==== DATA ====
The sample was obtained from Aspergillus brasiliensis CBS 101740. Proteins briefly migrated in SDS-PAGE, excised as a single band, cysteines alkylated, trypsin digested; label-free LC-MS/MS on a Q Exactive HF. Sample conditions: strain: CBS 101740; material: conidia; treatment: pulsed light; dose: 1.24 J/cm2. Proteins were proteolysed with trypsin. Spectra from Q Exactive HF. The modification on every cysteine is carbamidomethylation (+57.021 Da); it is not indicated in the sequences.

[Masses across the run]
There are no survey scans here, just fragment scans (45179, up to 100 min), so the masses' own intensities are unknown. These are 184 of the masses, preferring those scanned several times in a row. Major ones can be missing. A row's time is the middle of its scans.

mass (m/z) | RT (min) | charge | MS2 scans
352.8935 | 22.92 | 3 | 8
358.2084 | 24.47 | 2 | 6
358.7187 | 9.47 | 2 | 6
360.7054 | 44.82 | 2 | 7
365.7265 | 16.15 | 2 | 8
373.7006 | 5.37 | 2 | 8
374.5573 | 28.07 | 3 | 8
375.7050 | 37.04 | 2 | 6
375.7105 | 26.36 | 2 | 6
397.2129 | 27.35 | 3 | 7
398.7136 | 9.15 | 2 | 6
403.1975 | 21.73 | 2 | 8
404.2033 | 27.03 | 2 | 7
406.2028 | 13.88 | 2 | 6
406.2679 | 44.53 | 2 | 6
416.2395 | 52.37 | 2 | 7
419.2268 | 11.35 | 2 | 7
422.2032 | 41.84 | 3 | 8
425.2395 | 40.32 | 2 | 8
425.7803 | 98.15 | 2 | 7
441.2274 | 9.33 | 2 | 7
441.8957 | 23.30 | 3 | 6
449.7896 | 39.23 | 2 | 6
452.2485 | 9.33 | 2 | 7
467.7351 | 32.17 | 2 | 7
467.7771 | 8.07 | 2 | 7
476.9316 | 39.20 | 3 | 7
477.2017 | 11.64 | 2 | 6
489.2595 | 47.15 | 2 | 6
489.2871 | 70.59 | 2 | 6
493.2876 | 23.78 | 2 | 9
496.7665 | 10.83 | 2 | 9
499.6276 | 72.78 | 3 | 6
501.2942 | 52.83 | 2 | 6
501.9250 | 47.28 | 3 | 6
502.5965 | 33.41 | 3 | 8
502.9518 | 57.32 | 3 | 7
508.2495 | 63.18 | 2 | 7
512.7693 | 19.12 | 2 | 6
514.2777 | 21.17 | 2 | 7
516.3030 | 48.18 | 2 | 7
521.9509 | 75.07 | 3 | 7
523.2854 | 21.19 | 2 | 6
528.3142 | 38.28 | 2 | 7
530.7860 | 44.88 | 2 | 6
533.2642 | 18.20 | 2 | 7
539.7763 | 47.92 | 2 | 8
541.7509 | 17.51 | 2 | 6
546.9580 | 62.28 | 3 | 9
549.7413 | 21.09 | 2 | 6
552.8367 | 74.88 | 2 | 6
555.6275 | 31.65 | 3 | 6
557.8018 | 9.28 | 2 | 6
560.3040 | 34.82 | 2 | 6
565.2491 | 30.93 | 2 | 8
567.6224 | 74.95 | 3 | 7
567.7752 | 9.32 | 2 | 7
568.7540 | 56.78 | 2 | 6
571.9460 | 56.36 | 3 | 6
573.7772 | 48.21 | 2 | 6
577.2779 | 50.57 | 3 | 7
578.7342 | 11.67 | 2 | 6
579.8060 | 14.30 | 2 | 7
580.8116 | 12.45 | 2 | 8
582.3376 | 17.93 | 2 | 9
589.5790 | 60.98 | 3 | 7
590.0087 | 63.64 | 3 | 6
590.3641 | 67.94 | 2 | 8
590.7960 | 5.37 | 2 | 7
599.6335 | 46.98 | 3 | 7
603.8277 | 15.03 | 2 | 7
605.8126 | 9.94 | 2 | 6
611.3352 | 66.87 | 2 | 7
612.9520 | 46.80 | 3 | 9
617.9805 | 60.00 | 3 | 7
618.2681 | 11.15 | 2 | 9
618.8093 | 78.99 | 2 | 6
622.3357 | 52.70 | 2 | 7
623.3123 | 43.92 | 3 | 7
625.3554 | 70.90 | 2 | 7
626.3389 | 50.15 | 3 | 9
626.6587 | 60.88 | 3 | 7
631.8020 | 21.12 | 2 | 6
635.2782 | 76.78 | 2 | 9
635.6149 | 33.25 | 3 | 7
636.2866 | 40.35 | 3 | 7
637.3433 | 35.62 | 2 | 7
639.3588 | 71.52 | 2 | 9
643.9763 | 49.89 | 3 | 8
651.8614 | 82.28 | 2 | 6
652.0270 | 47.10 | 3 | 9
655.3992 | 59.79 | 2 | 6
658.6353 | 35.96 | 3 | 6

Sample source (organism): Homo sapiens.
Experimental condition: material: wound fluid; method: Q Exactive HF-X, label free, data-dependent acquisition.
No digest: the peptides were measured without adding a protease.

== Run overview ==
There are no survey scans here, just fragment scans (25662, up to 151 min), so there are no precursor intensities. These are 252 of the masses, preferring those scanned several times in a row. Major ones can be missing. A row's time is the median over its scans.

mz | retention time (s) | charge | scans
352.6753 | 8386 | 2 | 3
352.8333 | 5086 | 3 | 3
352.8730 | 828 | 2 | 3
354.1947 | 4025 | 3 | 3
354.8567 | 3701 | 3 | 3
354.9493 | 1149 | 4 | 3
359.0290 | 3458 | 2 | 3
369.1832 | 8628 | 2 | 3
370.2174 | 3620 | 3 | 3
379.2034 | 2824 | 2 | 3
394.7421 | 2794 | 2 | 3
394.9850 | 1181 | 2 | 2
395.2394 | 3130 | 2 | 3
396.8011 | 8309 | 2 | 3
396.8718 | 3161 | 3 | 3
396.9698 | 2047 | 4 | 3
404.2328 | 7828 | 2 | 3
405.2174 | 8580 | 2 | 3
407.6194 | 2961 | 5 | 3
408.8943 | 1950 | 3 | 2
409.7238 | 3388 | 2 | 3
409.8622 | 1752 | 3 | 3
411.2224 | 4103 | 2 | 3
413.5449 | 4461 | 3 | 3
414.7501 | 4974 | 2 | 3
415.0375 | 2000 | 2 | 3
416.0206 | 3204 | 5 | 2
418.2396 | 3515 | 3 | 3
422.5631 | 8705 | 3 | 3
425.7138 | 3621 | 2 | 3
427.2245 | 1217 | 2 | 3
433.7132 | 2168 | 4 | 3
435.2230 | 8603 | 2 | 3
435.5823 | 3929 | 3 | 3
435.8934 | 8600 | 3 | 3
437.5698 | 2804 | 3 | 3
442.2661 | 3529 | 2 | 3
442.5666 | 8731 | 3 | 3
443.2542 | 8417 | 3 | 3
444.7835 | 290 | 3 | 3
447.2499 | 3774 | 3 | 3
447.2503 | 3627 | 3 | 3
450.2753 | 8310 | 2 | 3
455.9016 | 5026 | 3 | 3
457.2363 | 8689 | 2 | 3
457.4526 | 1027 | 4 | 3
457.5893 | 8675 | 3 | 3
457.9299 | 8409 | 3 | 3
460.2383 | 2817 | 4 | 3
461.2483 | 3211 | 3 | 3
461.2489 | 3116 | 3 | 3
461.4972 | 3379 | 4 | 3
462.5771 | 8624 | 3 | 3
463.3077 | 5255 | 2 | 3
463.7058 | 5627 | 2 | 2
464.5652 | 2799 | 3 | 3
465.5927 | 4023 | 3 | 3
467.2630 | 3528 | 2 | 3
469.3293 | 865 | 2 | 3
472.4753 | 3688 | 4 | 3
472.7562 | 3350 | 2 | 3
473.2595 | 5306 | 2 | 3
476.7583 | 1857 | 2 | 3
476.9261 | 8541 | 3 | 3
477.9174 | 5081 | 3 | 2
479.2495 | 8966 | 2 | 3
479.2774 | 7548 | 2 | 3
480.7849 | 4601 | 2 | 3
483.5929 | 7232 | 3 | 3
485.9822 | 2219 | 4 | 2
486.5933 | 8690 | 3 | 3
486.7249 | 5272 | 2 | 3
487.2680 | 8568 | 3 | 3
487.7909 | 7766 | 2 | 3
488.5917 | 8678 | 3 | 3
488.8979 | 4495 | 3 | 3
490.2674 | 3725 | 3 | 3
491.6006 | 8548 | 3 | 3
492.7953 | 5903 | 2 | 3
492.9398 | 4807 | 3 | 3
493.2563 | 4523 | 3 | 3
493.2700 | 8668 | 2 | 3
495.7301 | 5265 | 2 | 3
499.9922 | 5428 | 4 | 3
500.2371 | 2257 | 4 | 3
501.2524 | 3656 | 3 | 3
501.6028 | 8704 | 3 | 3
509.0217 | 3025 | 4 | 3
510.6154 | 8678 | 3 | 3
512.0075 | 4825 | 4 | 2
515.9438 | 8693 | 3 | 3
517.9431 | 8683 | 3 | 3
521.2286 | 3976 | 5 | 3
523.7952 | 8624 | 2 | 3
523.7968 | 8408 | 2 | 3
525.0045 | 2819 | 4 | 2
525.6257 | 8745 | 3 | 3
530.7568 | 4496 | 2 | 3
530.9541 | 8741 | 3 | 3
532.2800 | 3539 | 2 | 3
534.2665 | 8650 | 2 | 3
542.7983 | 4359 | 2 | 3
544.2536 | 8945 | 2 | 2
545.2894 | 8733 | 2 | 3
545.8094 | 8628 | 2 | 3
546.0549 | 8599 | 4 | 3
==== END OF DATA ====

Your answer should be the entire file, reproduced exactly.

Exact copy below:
The sample was obtained from Aspergillus brasiliensis CBS 101740. Proteins briefly migrated in SDS-PAGE, excised as a single band, cysteines alkylated, trypsin digested; label-free LC-MS/MS on a Q Exactive HF. Sample conditions: strain: CBS 101740; material: conidia; treatment: pulsed light; dose: 1.24 J/cm2. Proteins were proteolysed with trypsin. Spectra from Q Exactive HF. The modification on every cysteine is carbamidomethylation (+57.021 Da); it is not indicated in the sequences.

[Masses across the run]
There are no survey scans here, just fragment scans (45179, up to 100 min), so the masses' own intensities are unknown. These are 184 of the masses, preferring those scanned several times in a row. Major ones can be missing. A row's time is the middle of its scans.

mass (m/z) | RT (min) | charge | MS2 scans
352.8935 | 22.92 | 3 | 8
358.2084 | 24.47 | 2 | 6
358.7187 | 9.47 | 2 | 6
360.7054 | 44.82 | 2 | 7
365.7265 | 16.15 | 2 | 8
373.7006 | 5.37 | 2 | 8
374.5573 | 28.07 | 3 | 8
375.7050 | 37.04 | 2 | 6
375.7105 | 26.36 | 2 | 6
397.2129 | 27.35 | 3 | 7
398.7136 | 9.15 | 2 | 6
403.1975 | 21.73 | 2 | 8
404.2033 | 27.03 | 2 | 7
406.2028 | 13.88 | 2 | 6
406.2679 | 44.53 | 2 | 6
416.2395 | 52.37 | 2 | 7
419.2268 | 11.35 | 2 | 7
422.2032 | 41.84 | 3 | 8
425.2395 | 40.32 | 2 | 8
425.7803 | 98.15 | 2 | 7
441.2274 | 9.33 | 2 | 7
441.8957 | 23.30 | 3 | 6
449.7896 | 39.23 | 2 | 6
452.2485 | 9.33 | 2 | 7
467.7351 | 32.17 | 2 | 7
467.7771 | 8.07 | 2 | 7
476.9316 | 39.20 | 3 | 7
477.2017 | 11.64 | 2 | 6
489.2595 | 47.15 | 2 | 6
489.2871 | 70.59 | 2 | 6
493.2876 | 23.78 | 2 | 9
496.7665 | 10.83 | 2 | 9
499.6276 | 72.78 | 3 | 6
501.2942 | 52.83 | 2 | 6
501.9250 | 47.28 | 3 | 6
502.5965 | 33.41 | 3 | 8
502.9518 | 57.32 | 3 | 7
508.2495 | 63.18 | 2 | 7
512.7693 | 19.12 | 2 | 6
514.2777 | 21.17 | 2 | 7
516.3030 | 48.18 | 2 | 7
521.9509 | 75.07 | 3 | 7
523.2854 | 21.19 | 2 | 6
528.3142 | 38.28 | 2 | 7
530.7860 | 44.88 | 2 | 6
533.2642 | 18.20 | 2 | 7
539.7763 | 47.92 | 2 | 8
541.7509 | 17.51 | 2 | 6
546.9580 | 62.28 | 3 | 9
549.7413 | 21.09 | 2 | 6
552.8367 | 74.88 | 2 | 6
555.6275 | 31.65 | 3 | 6
557.8018 | 9.28 | 2 | 6
560.3040 | 34.82 | 2 | 6
565.2491 | 30.93 | 2 | 8
567.6224 | 74.95 | 3 | 7
567.7752 | 9.32 | 2 | 7
568.7540 | 56.78 | 2 | 6
571.9460 | 56.36 | 3 | 6
573.7772 | 48.21 | 2 | 6
577.2779 | 50.57 | 3 | 7
578.7342 | 11.67 | 2 | 6
579.8060 | 14.30 | 2 | 7
580.8116 | 12.45 | 2 | 8
582.3376 | 17.93 | 2 | 9
589.5790 | 60.98 | 3 | 7
590.0087 | 63.64 | 3 | 6
590.3641 | 67.94 | 2 | 8
590.7960 | 5.37 | 2 | 7
599.6335 | 46.98 | 3 | 7
603.8277 | 15.03 | 2 | 7
605.8126 | 9.94 | 2 | 6
611.3352 | 66.87 | 2 | 7
612.9520 | 46.80 | 3 | 9
617.9805 | 60.00 | 3 | 7
618.2681 | 11.15 | 2 | 9
618.8093 | 78.99 | 2 | 6
622.3357 | 52.70 | 2 | 7
623.3123 | 43.92 | 3 | 7
625.3554 | 70.90 | 2 | 7
626.3389 | 50.15 | 3 | 9
626.6587 | 60.88 | 3 | 7
631.8020 | 21.12 | 2 | 6
635.2782 | 76.78 | 2 | 9
635.6149 | 33.25 | 3 | 7
636.2866 | 40.35 | 3 | 7
637.3433 | 35.62 | 2 | 7
639.3588 | 71.52 | 2 | 9
643.9763 | 49.89 | 3 | 8
651.8614 | 82.28 | 2 | 6
652.0270 | 47.10 | 3 | 9
655.3992 | 59.79 | 2 | 6
658.6353 | 35.96 | 3 | 6

Sample source (organism): Homo sapiens.
Experimental condition: material: wound fluid; method: Q Exactive HF-X, label free, data-dependent acquisition.
No digest: the peptides were measured without adding a protease.

== Run overview ==
There are no survey scans here, just fragment scans (25662, up to 151 min), so there are no precursor intensities. These are 252 of the masses, preferring those scanned several times in a row. Major ones can be missing. A row's time is the median over its scans.

mz | retention time (s) | charge | scans
352.6753 | 8386 | 2 | 3
352.8333 | 5086 | 3 | 3
352.8730 | 828 | 2 | 3
354.1947 | 4025 | 3 | 3
354.8567 | 3701 | 3 | 3
354.9493 | 1149 | 4 | 3
359.0290 | 3458 | 2 | 3
369.1832 | 8628 | 2 | 3
370.2174 | 3620 | 3 | 3
379.2034 | 2824 | 2 | 3
394.7421 | 2794 | 2 | 3
394.9850 | 1181 | 2 | 2
395.2394 | 3130 | 2 | 3
396.8011 | 8309 | 2 | 3
396.8718 | 3161 | 3 | 3
396.9698 | 2047 | 4 | 3
404.2328 | 7828 | 2 | 3
405.2174 | 8580 | 2 | 3
407.6194 | 2961 | 5 | 3
408.8943 | 1950 | 3 | 2
409.7238 | 3388 | 2 | 3
409.8622 | 1752 | 3 | 3
411.2224 | 4103 | 2 | 3
413.5449 | 4461 | 3 | 3
414.7501 | 4974 | 2 | 3
415.0375 | 2000 | 2 | 3
416.0206 | 3204 | 5 | 2
418.2396 | 3515 | 3 | 3
422.5631 | 8705 | 3 | 3
425.7138 | 3621 | 2 | 3
427.2245 | 1217 | 2 | 3
433.7132 | 2168 | 4 | 3
435.2230 | 8603 | 2 | 3
435.5823 | 3929 | 3 | 3
435.8934 | 8600 | 3 | 3
437.5698 | 2804 | 3 | 3
442.2661 | 3529 | 2 | 3
442.5666 | 8731 | 3 | 3
443.2542 | 8417 | 3 | 3
444.7835 | 290 | 3 | 3
447.2499 | 3774 | 3 | 3
447.2503 | 3627 | 3 | 3
450.2753 | 8310 | 2 | 3
455.9016 | 5026 | 3 | 3
457.2363 | 8689 | 2 | 3
457.4526 | 1027 | 4 | 3
457.5893 | 8675 | 3 | 3
457.9299 | 8409 | 3 | 3
460.2383 | 2817 | 4 | 3
461.2483 | 3211 | 3 | 3
461.2489 | 3116 | 3 | 3
461.4972 | 3379 | 4 | 3
462.5771 | 8624 | 3 | 3
463.3077 | 5255 | 2 | 3
463.7058 | 5627 | 2 | 2
464.5652 | 2799 | 3 | 3
465.5927 | 4023 | 3 | 3
467.2630 | 3528 | 2 | 3
469.3293 | 865 | 2 | 3
472.4753 | 3688 | 4 | 3
472.7562 | 3350 | 2 | 3
473.2595 | 5306 | 2 | 3
476.7583 | 1857 | 2 | 3
476.9261 | 8541 | 3 | 3
477.9174 | 5081 | 3 | 2
479.2495 | 8966 | 2 | 3
479.2774 | 7548 | 2 | 3
480.7849 | 4601 | 2 | 3
483.5929 | 7232 | 3 | 3
485.9822 | 2219 | 4 | 2
486.5933 | 8690 | 3 | 3
486.7249 | 5272 | 2 | 3
487.2680 | 8568 | 3 | 3
487.7909 | 7766 | 2 | 3
488.5917 | 8678 | 3 | 3
488.8979 | 4495 | 3 | 3
490.2674 | 3725 | 3 | 3
491.6006 | 8548 | 3 | 3
492.7953 | 5903 | 2 | 3
492.9398 | 4807 | 3 | 3
493.2563 | 4523 | 3 | 3
493.2700 | 8668 | 2 | 3
495.7301 | 5265 | 2 | 3
499.9922 | 5428 | 4 | 3
500.2371 | 2257 | 4 | 3
501.2524 | 3656 | 3 | 3
501.6028 | 8704 | 3 | 3
509.0217 | 3025 | 4 | 3
510.6154 | 8678 | 3 | 3
512.0075 | 4825 | 4 | 2
515.9438 | 8693 | 3 | 3
517.9431 | 8683 | 3 | 3
521.2286 | 3976 | 5 | 3
523.7952 | 8624 | 2 | 3
523.7968 | 8408 | 2 | 3
525.0045 | 2819 | 4 | 2
525.6257 | 8745 | 3 | 3
530.7568 | 4496 | 2 | 3
530.9541 | 8741 | 3 | 3
532.2800 | 3539 | 2 | 3
534.2665 | 8650 | 2 | 3
542.7983 | 4359 | 2 | 3
544.2536 | 8945 | 2 | 2
545.2894 | 8733 | 2 | 3
545.8094 | 8628 | 2 | 3
546.0549 | 8599 | 4 | 3